Everybody does philosophy, if that word refers to asking questions about the Meaning of It All, and it does. In that sense, every child is a philosopher, except that children have questions but no answers, and no idea how to get answers except to ask adults -- whose answers are often inadequate. "Philosophy," then, means the process of learning to ask questions and evaluate the answers, both those given by others and those that one invents oneself. One of Nietzsche's better aphorisms was "A very popular error: having the courage of one's convictions; rather it is a matter of having the courage for an attack on one's convictions!!!"
"Philosophy" literally means "love of wisdom," but that doesn't begin to define what philosophy is about. One of Merriam-Webster's definitions for "wisdom" is "the natural ability to understand things that most other people cannot understand", which seemed odd to me at first until I considered the possibility that many people probably do think of wisdom that way, as something that people just have naturally, instead of something they acquired through hard mental work. Which implies that other people just naturally don't have it.
Most of us, I think, want answers, and get impatient with the process of acquiring them. If one teacher doesn't have the answer, they'll find another one, and it's easy enough to find teachers who peddle answers. What's harder, for the big questions, is finding someone who has the right answer. But for many questions there are no right answers, which bothers most people even more.
And here I discover again what a naïf I am at heart: I believe that most people could learn to understand why some answers to big questions are wrong, why we find those questions so hard to answer, and why there really may be no right answers to them. That's what I mean by doing philosophy beyond the mere asking of questions: learning to evaluate answers. To be honest, I don't know whether most people can learn to do that very well, but I believe it would be worth trying. I know, of course, that not everyone agrees with me.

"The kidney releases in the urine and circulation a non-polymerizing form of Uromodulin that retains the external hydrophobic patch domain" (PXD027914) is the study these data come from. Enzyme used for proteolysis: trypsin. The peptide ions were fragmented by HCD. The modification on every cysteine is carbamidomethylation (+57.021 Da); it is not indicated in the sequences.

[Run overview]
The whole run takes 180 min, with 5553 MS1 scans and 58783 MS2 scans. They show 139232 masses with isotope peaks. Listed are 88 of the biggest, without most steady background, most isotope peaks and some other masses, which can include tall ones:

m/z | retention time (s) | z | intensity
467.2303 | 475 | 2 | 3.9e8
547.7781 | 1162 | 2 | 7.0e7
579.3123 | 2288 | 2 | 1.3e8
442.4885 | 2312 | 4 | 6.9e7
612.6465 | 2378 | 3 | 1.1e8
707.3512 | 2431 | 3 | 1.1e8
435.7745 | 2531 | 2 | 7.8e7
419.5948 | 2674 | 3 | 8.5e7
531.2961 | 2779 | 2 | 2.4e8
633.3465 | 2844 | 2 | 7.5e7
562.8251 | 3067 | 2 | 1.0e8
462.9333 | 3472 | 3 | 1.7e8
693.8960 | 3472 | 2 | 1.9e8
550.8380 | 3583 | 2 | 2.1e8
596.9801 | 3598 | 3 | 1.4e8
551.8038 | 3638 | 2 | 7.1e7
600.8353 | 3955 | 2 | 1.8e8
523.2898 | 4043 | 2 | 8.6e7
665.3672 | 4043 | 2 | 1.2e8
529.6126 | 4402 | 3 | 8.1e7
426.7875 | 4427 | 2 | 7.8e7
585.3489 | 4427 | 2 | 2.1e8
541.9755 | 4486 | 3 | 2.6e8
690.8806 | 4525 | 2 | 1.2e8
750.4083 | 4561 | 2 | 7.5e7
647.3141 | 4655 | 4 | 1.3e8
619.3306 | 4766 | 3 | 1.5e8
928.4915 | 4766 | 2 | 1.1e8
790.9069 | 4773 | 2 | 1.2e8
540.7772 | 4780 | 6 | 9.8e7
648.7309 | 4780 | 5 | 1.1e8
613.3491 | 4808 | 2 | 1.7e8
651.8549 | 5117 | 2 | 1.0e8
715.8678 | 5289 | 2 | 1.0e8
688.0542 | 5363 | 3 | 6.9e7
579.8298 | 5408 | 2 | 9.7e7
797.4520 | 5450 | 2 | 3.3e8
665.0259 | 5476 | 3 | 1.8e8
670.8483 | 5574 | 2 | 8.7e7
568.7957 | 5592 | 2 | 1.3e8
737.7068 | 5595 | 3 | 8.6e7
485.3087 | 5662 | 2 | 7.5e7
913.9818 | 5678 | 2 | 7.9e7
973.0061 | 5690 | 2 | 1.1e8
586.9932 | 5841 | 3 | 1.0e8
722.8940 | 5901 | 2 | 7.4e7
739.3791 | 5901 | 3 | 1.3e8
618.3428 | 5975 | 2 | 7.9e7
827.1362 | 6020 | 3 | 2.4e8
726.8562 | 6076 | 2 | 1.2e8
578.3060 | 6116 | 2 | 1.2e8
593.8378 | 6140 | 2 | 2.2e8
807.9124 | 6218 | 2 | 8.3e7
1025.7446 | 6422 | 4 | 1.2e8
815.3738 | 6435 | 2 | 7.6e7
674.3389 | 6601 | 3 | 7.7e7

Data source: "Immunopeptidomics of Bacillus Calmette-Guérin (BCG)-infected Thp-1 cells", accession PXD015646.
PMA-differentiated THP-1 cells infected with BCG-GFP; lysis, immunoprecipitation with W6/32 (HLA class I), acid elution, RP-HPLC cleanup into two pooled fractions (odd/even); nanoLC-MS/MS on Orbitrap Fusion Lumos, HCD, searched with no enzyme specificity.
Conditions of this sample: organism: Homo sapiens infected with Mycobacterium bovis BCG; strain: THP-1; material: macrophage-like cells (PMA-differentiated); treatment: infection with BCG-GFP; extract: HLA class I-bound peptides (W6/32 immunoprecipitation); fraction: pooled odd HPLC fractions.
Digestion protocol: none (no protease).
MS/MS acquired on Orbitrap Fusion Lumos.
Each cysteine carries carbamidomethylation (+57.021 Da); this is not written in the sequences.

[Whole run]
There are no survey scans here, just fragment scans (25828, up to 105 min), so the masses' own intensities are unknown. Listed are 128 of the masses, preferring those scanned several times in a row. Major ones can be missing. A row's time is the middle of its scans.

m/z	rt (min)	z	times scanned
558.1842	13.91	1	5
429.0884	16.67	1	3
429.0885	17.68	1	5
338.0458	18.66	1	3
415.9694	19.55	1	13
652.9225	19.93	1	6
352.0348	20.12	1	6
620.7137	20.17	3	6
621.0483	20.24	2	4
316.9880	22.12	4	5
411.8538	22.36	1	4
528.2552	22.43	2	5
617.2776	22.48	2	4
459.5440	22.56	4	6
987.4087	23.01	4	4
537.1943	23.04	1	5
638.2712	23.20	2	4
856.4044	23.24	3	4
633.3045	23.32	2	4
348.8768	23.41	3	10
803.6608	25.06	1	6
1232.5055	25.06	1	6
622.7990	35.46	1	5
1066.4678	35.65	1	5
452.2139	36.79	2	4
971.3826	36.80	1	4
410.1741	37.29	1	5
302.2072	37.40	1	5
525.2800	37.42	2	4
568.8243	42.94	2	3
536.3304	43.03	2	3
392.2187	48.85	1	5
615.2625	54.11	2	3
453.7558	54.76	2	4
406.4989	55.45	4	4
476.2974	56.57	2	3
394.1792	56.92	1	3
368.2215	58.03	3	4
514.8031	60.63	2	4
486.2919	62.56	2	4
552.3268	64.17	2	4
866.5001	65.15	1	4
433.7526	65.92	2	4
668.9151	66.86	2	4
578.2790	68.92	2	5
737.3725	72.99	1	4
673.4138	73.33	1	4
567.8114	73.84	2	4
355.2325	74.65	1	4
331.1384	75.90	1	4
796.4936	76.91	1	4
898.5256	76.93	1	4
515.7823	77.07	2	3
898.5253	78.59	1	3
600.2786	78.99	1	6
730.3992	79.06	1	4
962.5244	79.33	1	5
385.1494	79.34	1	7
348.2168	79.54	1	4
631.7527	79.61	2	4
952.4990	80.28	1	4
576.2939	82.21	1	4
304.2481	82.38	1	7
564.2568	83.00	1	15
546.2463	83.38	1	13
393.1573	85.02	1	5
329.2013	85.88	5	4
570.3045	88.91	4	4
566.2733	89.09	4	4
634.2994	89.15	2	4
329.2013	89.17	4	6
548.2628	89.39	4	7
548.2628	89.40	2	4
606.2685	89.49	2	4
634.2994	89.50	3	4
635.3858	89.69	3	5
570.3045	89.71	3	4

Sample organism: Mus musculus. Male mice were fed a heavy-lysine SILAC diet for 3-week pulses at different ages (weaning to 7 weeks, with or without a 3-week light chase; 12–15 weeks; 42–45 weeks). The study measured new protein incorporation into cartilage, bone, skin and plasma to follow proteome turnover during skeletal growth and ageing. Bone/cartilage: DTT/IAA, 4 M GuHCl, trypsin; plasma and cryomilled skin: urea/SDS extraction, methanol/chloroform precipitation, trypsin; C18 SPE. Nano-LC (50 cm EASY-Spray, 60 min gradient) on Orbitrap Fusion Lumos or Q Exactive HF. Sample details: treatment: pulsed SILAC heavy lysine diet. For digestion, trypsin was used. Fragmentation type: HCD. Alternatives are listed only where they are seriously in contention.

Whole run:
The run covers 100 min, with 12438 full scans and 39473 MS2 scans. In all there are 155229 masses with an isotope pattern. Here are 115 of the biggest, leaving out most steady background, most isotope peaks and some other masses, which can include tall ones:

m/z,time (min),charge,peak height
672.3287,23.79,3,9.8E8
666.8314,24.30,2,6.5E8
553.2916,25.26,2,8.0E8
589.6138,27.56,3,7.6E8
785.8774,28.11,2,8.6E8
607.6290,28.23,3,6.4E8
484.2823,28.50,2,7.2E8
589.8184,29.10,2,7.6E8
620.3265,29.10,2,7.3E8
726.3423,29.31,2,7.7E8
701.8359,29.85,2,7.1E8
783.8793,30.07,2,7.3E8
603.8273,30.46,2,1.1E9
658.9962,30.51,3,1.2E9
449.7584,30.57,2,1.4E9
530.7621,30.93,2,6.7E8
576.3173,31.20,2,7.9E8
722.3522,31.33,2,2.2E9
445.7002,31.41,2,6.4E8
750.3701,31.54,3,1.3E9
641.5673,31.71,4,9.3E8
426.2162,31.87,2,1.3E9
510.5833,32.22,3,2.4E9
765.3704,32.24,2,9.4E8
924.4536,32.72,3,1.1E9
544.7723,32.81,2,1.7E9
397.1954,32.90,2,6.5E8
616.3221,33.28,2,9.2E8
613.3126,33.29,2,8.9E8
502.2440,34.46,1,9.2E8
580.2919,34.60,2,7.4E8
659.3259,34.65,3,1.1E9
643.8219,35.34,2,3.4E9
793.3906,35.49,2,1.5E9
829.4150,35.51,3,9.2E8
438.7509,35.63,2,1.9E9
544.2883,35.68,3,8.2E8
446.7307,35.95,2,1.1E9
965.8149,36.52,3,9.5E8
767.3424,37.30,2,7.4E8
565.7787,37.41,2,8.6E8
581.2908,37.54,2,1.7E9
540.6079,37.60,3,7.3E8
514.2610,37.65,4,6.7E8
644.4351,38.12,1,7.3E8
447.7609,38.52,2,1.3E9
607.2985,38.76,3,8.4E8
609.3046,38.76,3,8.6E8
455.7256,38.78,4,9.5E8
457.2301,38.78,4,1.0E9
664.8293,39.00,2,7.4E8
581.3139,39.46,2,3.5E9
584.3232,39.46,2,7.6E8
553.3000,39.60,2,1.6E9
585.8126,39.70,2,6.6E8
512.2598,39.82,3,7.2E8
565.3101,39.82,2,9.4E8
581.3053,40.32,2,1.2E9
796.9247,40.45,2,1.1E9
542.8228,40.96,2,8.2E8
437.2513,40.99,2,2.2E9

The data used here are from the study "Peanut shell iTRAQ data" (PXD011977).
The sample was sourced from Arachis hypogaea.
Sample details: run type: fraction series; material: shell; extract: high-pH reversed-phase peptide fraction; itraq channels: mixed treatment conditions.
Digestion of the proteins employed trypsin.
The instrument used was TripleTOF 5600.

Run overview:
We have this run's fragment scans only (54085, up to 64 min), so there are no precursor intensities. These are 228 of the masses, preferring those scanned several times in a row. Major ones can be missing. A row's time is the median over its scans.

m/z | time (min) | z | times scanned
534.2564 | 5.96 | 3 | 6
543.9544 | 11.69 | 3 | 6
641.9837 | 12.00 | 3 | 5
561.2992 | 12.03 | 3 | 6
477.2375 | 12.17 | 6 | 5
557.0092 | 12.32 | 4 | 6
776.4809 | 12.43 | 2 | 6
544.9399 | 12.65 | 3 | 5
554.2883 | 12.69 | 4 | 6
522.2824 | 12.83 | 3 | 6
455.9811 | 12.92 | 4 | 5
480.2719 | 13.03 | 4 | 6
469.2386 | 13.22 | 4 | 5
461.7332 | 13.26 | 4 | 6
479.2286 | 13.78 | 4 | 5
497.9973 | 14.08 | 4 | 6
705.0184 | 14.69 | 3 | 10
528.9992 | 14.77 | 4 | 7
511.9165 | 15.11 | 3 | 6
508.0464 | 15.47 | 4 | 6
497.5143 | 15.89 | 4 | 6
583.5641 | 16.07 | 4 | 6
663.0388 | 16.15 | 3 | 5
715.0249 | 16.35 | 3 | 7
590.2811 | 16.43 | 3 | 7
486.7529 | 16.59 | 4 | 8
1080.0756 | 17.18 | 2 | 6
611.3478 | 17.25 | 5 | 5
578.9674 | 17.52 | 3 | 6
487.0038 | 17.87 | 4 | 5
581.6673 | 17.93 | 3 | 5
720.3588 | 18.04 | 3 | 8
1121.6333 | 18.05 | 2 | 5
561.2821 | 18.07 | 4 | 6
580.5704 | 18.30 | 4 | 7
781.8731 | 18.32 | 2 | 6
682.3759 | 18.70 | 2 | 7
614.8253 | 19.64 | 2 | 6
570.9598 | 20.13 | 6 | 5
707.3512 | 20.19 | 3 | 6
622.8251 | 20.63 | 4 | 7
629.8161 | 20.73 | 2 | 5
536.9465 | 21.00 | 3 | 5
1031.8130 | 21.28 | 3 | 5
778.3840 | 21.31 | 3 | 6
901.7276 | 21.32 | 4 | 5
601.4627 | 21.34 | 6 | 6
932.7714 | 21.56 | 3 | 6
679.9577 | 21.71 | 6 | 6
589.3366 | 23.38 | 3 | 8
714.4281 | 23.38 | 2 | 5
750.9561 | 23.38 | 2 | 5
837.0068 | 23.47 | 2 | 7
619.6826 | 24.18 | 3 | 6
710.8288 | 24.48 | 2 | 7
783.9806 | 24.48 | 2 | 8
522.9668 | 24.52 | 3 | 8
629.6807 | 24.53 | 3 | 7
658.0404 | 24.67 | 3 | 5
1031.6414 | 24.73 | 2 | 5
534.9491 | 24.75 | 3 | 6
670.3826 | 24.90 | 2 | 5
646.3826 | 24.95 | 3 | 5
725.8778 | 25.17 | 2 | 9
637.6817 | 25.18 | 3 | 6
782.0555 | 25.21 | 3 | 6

Rebecca Newberger Goldstein's new book Plato at the Googleplex: Why Philosophy Won't Go Away (Pantheon, 2014) looks like an attempt to make philosophy accessible to the ordinary reader; I'm not so sure. In large part it's Goldstein's attempt to produce some Platonic/Socratic dialogues for the twenty-first-and-a-tenth century, and so far -- I've read the first dialogue -- I'm not impressed. This doesn't speak so badly for Goldstein, because most such efforts that I've read have not worked well, but I hoped she might do better than this. As a professor of philosophy and a novelist she's eminently qualified for the project, but I'm having trouble getting a handle on what she thinks she's doing. The book's conceit is that Plato has somehow appeared in the present and is going on a book tour, beginning with an appearance at the Googleplex in California, described by his tour wrangler (or "media escort" as she calls herself). Cheryl the media escort gets drawn into a philosophy lesson by her charge, and I think Goldstein makes Cheryl too clueless, with no idea who Plato is, why he wears a chiton and sandals, and the like. But the exchange is about the issue I'm writing about today, namely the relation between hoi aristoi (the excellent, who are few) and hoi polloi (the many, who are at best mediocre).